2) Sometimes the  job is OK but you’re not ready for it yet.  You’re underqualified, don’t know enough, wrong timing.  And some relationships might work for you five years from now but you don’t yet have what it takes.

3) Some jobs you’re unsuccessful at because you don’t put enough into it.  You wait for your employer to fix everything, assume everything is your employer’s fault and you come to work everyday waiting for all your negative expectations to come true.  And they do because you’ve created that outcome for yourself.  Just like when we assume everything is our partner’s fault and offer nothing – we create a self-fulfilling prophecy.

4) Some jobs fail because we have unrealistic expectations.  We assume everything is going to be exactly how we dreamed it would be.  We’re not prepared to work through the bumps in the road.  We’re disappointed when we discover some of our ‘dream’ job is not what we imagined.  Just like when we think our relationship will be an airbrushed Hollywood movie and then find out that it’s imperfect, just like the rest of real life.  Some of us spend our life bouncing from job to job, always disappointed, never able to invest in any of them.  Just like some people spend their life bouncing from person to person and never find anyone who to lives up to the unrealistic ideal.

5) Some jobs fail because you fell into them by accident.   You were unclear or never thought about what you wanted in a job and you took the job that was available.  Or you took the job that, under the circumstances, was the best option.  Or maybe  you didn’t think there was a better job out there for you.  A lot like relationships: sometimes we fall into them, never really took the time (or knew how) to figure out what we wanted.  Sometimes, in both work and relationships, we get lucky and wind up with a job/person we love, and find fulfillment.  But more often most of us just ride the wave and make do with the job/person that presents itself rather than actively seek what’s right for us.

For those of us who are gifted, our search for the right career has specific challenges.  We may be placed in a job that we are not yet ready for – our unusual strengths often masking our equal weaknesses.  We are often unaware of our own responsibility for creating a work environment that will suit us and/or don’t have the skills to find meaning and satisfaction in our work.  Many of us, with our ideals and high expectations of ourselves and others become disheartened and disillusioned when our job doesn’t live up to our expectations.  Sometimes we expend a lot of misdirected energy, applying ourselves to our job in the extreme and then become disappointed that our effort and contribution is not appreciated and/or resented and we become unhappy and burnt out.   A lot of gifted adults simply resign themselves to being unhappy and isolated at work and settle because we don’t think there’s anything better out there for us or because we don’t know how to find it.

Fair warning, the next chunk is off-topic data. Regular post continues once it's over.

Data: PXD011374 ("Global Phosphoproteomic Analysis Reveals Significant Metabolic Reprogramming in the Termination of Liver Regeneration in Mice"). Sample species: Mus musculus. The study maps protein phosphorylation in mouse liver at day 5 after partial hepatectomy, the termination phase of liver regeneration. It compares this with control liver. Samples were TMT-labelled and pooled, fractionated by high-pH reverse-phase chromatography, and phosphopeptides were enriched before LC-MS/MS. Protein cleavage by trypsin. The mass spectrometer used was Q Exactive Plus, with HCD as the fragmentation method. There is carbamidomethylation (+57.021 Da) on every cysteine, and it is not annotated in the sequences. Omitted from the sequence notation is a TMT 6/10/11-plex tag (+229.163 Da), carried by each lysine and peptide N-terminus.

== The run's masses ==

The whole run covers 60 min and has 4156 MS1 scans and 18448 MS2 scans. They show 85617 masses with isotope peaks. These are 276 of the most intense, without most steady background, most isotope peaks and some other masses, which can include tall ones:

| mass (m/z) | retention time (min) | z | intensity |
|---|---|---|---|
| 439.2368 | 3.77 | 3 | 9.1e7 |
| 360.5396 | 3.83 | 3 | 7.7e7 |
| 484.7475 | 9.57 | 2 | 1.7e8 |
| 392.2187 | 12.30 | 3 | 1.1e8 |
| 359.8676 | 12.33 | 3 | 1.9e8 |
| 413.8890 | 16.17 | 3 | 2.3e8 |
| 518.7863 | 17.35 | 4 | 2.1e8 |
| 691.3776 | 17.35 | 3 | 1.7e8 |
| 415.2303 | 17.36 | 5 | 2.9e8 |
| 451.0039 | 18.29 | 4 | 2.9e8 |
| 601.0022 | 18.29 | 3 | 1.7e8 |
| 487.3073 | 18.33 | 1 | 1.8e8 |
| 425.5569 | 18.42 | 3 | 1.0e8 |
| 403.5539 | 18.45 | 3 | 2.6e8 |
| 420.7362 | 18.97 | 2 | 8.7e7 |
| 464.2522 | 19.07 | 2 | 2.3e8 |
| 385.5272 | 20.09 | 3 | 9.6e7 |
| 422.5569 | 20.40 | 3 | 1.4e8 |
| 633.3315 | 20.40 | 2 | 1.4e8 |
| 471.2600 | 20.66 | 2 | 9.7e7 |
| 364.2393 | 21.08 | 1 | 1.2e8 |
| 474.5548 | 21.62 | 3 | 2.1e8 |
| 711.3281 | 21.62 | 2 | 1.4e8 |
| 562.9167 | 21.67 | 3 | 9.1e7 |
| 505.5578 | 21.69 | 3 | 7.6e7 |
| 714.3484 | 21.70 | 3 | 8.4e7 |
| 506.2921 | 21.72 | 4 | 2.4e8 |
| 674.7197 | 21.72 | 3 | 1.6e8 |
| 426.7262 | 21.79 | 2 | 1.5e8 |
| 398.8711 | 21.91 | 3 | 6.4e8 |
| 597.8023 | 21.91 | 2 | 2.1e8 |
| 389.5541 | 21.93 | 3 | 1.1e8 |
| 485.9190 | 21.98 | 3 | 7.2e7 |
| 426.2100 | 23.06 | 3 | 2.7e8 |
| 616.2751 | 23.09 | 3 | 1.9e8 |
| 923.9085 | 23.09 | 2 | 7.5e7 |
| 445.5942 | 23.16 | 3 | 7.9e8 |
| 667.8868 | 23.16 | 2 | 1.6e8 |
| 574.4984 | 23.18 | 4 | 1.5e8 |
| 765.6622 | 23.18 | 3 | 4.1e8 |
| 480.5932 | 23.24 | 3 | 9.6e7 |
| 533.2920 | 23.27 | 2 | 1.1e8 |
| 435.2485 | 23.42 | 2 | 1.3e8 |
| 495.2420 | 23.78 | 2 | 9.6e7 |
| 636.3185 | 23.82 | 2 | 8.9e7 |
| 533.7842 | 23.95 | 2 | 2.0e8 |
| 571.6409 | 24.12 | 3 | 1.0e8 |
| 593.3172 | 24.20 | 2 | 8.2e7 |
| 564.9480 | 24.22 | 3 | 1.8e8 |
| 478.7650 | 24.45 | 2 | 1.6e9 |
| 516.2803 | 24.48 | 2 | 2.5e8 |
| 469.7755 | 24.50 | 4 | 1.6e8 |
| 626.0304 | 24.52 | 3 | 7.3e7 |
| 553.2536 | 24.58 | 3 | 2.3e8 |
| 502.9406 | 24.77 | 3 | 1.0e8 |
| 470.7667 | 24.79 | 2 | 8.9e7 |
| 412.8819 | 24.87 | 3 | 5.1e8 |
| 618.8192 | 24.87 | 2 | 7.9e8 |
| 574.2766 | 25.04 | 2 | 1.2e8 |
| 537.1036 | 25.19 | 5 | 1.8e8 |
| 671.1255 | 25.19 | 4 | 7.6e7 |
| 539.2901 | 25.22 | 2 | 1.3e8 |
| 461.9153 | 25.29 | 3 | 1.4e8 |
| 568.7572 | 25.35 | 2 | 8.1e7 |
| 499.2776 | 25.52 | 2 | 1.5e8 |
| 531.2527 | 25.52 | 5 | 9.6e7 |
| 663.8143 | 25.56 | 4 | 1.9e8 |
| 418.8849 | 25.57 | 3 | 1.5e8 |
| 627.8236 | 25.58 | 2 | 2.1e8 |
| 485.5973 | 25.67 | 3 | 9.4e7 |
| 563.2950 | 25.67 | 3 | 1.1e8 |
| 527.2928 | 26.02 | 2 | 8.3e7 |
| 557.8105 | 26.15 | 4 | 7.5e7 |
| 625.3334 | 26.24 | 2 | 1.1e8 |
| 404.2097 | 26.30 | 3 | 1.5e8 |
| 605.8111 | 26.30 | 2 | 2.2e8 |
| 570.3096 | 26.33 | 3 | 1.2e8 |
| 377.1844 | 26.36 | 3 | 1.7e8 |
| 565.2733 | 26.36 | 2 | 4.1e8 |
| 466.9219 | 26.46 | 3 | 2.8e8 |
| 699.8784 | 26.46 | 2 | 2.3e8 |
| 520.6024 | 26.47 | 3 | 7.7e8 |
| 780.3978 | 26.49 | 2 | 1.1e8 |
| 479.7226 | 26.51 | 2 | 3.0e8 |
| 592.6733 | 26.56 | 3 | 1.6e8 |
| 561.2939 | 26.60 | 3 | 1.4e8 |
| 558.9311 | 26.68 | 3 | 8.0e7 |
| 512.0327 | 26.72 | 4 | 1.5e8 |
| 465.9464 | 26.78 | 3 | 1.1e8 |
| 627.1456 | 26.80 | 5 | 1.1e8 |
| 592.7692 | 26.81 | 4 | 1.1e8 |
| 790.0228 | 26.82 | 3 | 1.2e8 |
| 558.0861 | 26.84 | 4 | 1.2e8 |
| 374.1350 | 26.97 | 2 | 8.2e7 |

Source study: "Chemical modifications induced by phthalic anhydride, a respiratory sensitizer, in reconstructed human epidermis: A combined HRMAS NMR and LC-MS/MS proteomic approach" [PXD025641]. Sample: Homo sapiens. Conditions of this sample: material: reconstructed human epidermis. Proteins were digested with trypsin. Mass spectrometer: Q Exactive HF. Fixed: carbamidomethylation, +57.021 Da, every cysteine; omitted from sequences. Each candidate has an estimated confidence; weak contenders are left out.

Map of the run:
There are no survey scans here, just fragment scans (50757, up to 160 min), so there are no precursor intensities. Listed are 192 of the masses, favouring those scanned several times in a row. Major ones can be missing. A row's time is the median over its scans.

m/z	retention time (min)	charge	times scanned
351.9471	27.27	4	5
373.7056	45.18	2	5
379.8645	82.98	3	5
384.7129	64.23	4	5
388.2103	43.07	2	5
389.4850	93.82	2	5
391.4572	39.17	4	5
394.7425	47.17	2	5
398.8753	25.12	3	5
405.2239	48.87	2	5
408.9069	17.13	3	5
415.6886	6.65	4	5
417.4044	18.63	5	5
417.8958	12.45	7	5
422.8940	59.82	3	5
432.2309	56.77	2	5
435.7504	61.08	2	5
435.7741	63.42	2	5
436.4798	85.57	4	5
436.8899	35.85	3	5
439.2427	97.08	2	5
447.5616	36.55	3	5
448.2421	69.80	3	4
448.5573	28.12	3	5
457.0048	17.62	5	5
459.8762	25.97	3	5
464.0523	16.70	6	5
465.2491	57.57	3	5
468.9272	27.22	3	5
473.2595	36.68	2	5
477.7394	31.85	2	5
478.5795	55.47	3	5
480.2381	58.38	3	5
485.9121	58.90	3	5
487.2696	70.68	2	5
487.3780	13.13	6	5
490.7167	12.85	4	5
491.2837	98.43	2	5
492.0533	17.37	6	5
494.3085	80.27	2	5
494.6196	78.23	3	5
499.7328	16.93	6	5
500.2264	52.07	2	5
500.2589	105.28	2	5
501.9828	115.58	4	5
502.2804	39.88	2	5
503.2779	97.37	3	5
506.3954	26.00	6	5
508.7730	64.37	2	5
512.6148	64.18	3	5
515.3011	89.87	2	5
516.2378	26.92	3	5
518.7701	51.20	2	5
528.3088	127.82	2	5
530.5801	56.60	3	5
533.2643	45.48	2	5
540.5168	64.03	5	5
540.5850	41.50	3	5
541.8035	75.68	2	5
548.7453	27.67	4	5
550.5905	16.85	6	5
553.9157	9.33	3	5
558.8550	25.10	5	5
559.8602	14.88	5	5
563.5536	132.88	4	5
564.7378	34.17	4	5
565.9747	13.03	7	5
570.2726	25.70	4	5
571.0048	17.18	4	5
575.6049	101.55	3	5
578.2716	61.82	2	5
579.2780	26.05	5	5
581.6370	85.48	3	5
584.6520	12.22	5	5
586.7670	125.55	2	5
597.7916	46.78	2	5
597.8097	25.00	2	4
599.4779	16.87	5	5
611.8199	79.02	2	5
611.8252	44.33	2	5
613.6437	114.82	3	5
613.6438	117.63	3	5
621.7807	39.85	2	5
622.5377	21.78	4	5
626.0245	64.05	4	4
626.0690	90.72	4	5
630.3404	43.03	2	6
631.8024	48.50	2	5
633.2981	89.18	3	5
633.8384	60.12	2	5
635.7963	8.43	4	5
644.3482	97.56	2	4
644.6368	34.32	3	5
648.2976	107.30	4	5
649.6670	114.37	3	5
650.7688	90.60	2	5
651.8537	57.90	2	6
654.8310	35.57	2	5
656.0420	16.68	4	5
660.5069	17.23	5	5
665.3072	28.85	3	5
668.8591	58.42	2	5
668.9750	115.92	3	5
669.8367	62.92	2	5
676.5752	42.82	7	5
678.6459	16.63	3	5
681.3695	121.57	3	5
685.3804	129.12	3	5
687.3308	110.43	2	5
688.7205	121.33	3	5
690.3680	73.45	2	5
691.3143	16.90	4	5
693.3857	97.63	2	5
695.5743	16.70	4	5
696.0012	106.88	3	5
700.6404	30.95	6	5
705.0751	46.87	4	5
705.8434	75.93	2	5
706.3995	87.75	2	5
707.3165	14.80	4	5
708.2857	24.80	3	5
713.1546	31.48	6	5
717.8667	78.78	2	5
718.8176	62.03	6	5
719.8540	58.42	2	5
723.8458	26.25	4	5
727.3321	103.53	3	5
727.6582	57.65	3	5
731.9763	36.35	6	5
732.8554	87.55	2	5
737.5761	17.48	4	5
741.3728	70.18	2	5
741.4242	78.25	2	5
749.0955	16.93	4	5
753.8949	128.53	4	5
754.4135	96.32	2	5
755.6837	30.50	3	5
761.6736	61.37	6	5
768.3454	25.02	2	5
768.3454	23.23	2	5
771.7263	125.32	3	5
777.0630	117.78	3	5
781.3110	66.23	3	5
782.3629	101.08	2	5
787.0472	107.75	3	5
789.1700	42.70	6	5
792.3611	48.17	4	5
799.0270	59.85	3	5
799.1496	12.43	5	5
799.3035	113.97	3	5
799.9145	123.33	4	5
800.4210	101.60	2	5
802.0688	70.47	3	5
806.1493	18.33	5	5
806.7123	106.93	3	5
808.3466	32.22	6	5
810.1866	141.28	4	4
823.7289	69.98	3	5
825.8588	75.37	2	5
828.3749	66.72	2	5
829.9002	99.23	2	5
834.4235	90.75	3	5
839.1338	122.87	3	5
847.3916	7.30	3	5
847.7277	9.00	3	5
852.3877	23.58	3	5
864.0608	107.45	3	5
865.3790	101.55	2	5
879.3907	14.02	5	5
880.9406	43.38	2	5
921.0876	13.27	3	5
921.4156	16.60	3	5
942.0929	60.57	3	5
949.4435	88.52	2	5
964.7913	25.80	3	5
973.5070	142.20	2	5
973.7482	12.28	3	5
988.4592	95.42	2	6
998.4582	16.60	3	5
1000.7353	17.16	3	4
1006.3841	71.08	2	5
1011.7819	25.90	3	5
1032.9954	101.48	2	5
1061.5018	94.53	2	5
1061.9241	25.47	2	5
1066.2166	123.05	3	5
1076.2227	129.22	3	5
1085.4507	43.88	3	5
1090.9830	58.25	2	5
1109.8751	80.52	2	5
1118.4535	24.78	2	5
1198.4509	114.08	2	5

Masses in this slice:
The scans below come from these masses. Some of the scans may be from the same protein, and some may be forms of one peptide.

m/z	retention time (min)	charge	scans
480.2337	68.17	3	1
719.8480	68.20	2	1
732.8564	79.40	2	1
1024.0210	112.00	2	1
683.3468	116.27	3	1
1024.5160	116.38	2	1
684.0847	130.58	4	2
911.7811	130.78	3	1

Standard relationship is advice is: start with your self and determine: what do you need, what do you want, what can you offer.  Once you know that, you improve your chances of finding a meaningful relationship.  So if a job is like a romantic relationship, then the place to start is to take responsibility for ourselves.  It’s great when we wind up with an employer who recognizes our strengths and tolerates our shortcomings, just like it’s terrific when we find a partner who does the same.  However, we increase the odds of this happening when we have the self awareness: realistic expectations, understanding of our role of the employment relationship, knowledge of what it means to be a gifted adult and the unwillingness to settle.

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Wine and Cheese Gift Ideas

Category : Gifts

If you are searching for an elegant gift, consider a gift of wine and cheese pairings or the gift of a membership in a wine club. Wine gift baskets are one of the hottest gifts available.

Whether your recipient is a true wine connoisseur or is just becoming acquainted with wines, wine baskets are considered the height of “good taste.”

Types of Wine Gifts

There are almost as many wine types on the market as there are people on the planet. The most popular categories are the Chardonnay, Cabernet and Merlot types. Wine can also be broken down into reds, whites, and rosès. Wine can also be categorized as sparkling or non-sparkling. Sparkling wines generally include champagnes or spumantes.

The most popular types of white wines include:

• Riesling- These wines are lighter than Chardonnay wines and have the aroma of apples. Rieslings are generally produced in Germany, New York, and California. They are a dry wine (not sweet) and pair well with chicken, pork, and fish.

• Chardonnay- Chardonnay wines are the most popular type of white wines. Chardonnay wines can be either sparking or non-sparkling, sometimes referred to as “still wines.” Chardonnay wines generally originate from Burgundy, France and from California. They may carry the aroma of citrus and may have undertones of toffee, or vanilla. Chardonnay wines pair well with chicken and fish.